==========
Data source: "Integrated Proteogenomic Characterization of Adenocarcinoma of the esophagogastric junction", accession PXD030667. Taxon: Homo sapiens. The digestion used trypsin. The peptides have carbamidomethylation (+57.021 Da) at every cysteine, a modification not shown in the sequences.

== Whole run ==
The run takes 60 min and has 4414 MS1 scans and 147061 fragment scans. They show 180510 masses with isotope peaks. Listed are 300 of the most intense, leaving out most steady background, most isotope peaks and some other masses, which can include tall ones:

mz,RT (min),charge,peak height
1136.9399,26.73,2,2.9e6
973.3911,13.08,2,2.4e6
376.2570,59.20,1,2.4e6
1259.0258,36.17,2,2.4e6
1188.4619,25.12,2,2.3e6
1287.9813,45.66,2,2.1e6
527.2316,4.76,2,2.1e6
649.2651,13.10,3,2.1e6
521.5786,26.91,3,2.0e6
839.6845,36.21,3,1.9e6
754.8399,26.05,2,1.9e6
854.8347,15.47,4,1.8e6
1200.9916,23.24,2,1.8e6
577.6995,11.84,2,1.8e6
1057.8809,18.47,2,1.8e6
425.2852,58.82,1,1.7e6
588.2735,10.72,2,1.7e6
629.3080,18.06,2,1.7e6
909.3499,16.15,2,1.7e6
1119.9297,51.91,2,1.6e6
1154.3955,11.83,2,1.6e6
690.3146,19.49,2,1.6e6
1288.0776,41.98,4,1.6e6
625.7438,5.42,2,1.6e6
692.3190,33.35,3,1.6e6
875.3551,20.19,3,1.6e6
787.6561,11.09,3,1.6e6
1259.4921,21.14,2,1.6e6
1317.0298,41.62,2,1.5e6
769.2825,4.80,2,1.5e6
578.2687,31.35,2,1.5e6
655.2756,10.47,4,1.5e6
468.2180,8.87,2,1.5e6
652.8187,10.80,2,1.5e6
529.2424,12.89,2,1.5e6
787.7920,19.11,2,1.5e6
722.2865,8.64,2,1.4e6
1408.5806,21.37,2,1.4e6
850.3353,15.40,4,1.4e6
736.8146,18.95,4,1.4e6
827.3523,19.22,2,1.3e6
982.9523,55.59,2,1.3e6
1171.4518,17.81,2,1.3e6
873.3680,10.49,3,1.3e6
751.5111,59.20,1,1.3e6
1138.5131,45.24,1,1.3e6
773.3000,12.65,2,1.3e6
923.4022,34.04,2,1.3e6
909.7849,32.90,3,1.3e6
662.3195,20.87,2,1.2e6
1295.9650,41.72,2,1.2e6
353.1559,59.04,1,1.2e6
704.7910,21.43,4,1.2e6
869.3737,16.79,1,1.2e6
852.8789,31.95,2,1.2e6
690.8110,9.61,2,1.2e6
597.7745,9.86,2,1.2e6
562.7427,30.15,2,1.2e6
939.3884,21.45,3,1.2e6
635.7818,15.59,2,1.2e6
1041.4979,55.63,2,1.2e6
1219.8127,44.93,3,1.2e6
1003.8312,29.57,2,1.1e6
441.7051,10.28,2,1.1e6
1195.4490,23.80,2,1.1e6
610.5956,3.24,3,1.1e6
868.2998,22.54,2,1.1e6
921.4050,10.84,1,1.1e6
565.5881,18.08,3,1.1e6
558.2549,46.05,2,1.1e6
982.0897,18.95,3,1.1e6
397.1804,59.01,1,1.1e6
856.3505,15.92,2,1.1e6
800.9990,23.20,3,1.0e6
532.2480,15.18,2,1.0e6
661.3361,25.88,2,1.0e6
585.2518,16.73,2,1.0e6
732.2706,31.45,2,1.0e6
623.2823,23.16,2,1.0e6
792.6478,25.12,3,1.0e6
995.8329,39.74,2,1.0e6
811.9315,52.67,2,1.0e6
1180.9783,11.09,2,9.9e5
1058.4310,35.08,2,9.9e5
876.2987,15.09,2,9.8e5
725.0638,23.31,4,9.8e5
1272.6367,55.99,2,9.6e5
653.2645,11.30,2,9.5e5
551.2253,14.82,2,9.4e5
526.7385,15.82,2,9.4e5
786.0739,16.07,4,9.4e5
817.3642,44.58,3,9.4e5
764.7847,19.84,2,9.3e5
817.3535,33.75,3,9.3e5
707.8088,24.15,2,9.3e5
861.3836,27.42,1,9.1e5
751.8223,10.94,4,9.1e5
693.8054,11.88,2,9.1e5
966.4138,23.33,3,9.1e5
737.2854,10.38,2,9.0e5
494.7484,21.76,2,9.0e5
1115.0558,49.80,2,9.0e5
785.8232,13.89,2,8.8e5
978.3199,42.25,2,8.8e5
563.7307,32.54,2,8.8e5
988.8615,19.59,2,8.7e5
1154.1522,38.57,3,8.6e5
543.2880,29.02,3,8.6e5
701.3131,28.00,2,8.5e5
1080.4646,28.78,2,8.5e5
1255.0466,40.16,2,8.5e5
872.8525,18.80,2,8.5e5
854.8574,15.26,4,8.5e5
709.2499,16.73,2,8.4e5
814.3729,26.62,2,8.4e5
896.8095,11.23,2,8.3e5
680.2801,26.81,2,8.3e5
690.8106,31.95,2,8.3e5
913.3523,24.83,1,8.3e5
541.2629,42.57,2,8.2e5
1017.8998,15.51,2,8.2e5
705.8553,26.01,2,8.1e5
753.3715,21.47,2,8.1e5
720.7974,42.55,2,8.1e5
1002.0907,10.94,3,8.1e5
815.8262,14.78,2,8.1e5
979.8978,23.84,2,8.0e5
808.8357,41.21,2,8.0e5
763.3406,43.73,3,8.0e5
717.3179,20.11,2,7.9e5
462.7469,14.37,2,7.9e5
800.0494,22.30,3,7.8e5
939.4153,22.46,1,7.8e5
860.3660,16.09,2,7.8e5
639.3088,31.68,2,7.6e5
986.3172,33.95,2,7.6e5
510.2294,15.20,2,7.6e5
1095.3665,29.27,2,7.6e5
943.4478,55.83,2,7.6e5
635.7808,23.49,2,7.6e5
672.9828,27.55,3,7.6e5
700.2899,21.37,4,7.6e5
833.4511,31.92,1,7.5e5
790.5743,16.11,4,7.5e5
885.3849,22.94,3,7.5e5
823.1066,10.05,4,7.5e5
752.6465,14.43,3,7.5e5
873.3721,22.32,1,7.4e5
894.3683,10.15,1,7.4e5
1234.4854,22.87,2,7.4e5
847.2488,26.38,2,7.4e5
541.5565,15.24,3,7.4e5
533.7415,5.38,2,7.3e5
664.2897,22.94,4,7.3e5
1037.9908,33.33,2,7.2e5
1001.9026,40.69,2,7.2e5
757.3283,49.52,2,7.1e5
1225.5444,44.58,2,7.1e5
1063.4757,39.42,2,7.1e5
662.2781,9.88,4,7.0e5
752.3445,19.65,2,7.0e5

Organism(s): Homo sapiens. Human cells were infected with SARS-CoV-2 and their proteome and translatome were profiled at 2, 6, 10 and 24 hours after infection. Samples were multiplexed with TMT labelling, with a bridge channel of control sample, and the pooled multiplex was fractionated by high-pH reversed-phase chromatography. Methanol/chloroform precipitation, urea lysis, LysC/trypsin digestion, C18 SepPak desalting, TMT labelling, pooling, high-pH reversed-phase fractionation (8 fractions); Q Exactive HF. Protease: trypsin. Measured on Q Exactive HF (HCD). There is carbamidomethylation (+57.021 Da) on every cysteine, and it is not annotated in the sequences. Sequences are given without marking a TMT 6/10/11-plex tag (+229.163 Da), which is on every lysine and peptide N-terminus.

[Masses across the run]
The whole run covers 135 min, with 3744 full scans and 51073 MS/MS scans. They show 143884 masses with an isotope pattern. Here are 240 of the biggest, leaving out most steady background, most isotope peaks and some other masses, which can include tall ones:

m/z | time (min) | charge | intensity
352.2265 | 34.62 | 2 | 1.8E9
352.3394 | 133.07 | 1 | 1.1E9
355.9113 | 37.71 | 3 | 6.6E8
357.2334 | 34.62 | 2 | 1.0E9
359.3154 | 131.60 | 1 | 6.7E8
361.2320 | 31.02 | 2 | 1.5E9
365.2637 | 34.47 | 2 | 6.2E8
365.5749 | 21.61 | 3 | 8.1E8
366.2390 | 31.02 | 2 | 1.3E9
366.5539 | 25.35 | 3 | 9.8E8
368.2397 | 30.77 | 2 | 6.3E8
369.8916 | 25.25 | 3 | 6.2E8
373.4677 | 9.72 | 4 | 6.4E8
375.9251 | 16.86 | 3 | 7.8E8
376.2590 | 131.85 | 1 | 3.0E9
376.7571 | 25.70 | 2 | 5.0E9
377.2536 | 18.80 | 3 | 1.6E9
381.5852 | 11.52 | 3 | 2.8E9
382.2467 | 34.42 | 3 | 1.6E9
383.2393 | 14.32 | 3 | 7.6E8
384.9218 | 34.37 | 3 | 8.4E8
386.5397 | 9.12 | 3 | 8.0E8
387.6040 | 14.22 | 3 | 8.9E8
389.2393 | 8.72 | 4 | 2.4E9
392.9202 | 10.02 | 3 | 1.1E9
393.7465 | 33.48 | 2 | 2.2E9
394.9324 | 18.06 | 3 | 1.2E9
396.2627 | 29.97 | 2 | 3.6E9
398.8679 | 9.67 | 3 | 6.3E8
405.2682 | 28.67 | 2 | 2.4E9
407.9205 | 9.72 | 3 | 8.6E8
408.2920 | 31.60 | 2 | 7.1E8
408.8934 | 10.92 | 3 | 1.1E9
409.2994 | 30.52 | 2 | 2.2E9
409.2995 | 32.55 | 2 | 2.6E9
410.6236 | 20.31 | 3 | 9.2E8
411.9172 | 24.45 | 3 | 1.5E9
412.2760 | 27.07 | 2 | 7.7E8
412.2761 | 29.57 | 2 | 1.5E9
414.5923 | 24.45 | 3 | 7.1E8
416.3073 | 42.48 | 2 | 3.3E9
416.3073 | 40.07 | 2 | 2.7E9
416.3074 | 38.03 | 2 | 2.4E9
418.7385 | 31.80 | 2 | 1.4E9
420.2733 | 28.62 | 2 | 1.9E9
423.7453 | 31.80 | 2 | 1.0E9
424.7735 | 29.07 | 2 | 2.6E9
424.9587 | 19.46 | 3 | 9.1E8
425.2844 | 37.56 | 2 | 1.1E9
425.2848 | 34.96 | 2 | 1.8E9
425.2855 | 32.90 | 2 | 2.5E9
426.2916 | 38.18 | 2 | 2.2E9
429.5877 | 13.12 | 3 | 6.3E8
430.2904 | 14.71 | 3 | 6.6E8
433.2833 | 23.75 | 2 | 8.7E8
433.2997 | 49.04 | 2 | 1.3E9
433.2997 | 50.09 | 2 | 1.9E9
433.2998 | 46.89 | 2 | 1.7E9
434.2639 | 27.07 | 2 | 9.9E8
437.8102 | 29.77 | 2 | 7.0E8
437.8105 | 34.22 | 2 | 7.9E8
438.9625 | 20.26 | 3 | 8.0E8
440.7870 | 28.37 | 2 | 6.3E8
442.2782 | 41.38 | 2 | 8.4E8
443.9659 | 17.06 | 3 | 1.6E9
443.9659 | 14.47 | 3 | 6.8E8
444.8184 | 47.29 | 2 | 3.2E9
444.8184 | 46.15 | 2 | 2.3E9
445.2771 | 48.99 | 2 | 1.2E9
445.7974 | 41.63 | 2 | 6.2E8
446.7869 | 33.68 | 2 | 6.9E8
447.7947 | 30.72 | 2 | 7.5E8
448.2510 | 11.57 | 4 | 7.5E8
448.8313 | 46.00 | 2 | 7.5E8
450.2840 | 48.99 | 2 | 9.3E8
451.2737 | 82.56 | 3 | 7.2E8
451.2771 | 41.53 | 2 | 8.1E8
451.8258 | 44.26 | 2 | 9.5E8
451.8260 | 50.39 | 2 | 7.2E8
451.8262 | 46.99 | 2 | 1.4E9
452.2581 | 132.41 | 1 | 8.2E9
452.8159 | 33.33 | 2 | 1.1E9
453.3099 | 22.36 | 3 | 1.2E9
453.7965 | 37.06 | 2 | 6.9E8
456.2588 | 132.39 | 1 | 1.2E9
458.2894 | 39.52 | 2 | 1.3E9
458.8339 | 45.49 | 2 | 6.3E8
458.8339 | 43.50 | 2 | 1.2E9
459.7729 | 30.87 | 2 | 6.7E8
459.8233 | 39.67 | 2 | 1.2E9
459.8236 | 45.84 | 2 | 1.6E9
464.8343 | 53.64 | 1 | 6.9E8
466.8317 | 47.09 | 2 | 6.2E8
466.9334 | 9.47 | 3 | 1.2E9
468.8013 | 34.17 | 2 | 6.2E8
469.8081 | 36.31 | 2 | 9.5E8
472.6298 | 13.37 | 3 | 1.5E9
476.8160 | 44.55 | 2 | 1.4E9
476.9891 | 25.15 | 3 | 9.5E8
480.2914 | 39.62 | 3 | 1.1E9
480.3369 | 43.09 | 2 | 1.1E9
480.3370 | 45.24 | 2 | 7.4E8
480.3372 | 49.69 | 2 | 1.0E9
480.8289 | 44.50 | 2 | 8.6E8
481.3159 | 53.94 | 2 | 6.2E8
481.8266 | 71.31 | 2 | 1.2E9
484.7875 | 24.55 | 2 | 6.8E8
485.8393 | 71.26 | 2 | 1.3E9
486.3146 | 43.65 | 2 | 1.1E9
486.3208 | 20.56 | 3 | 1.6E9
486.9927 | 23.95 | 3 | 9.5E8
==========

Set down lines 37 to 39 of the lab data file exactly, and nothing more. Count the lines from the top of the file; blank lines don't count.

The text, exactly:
468.2180,8.87,2,1.5e6
652.8187,10.80,2,1.5e6
529.2424,12.89,2,1.5e6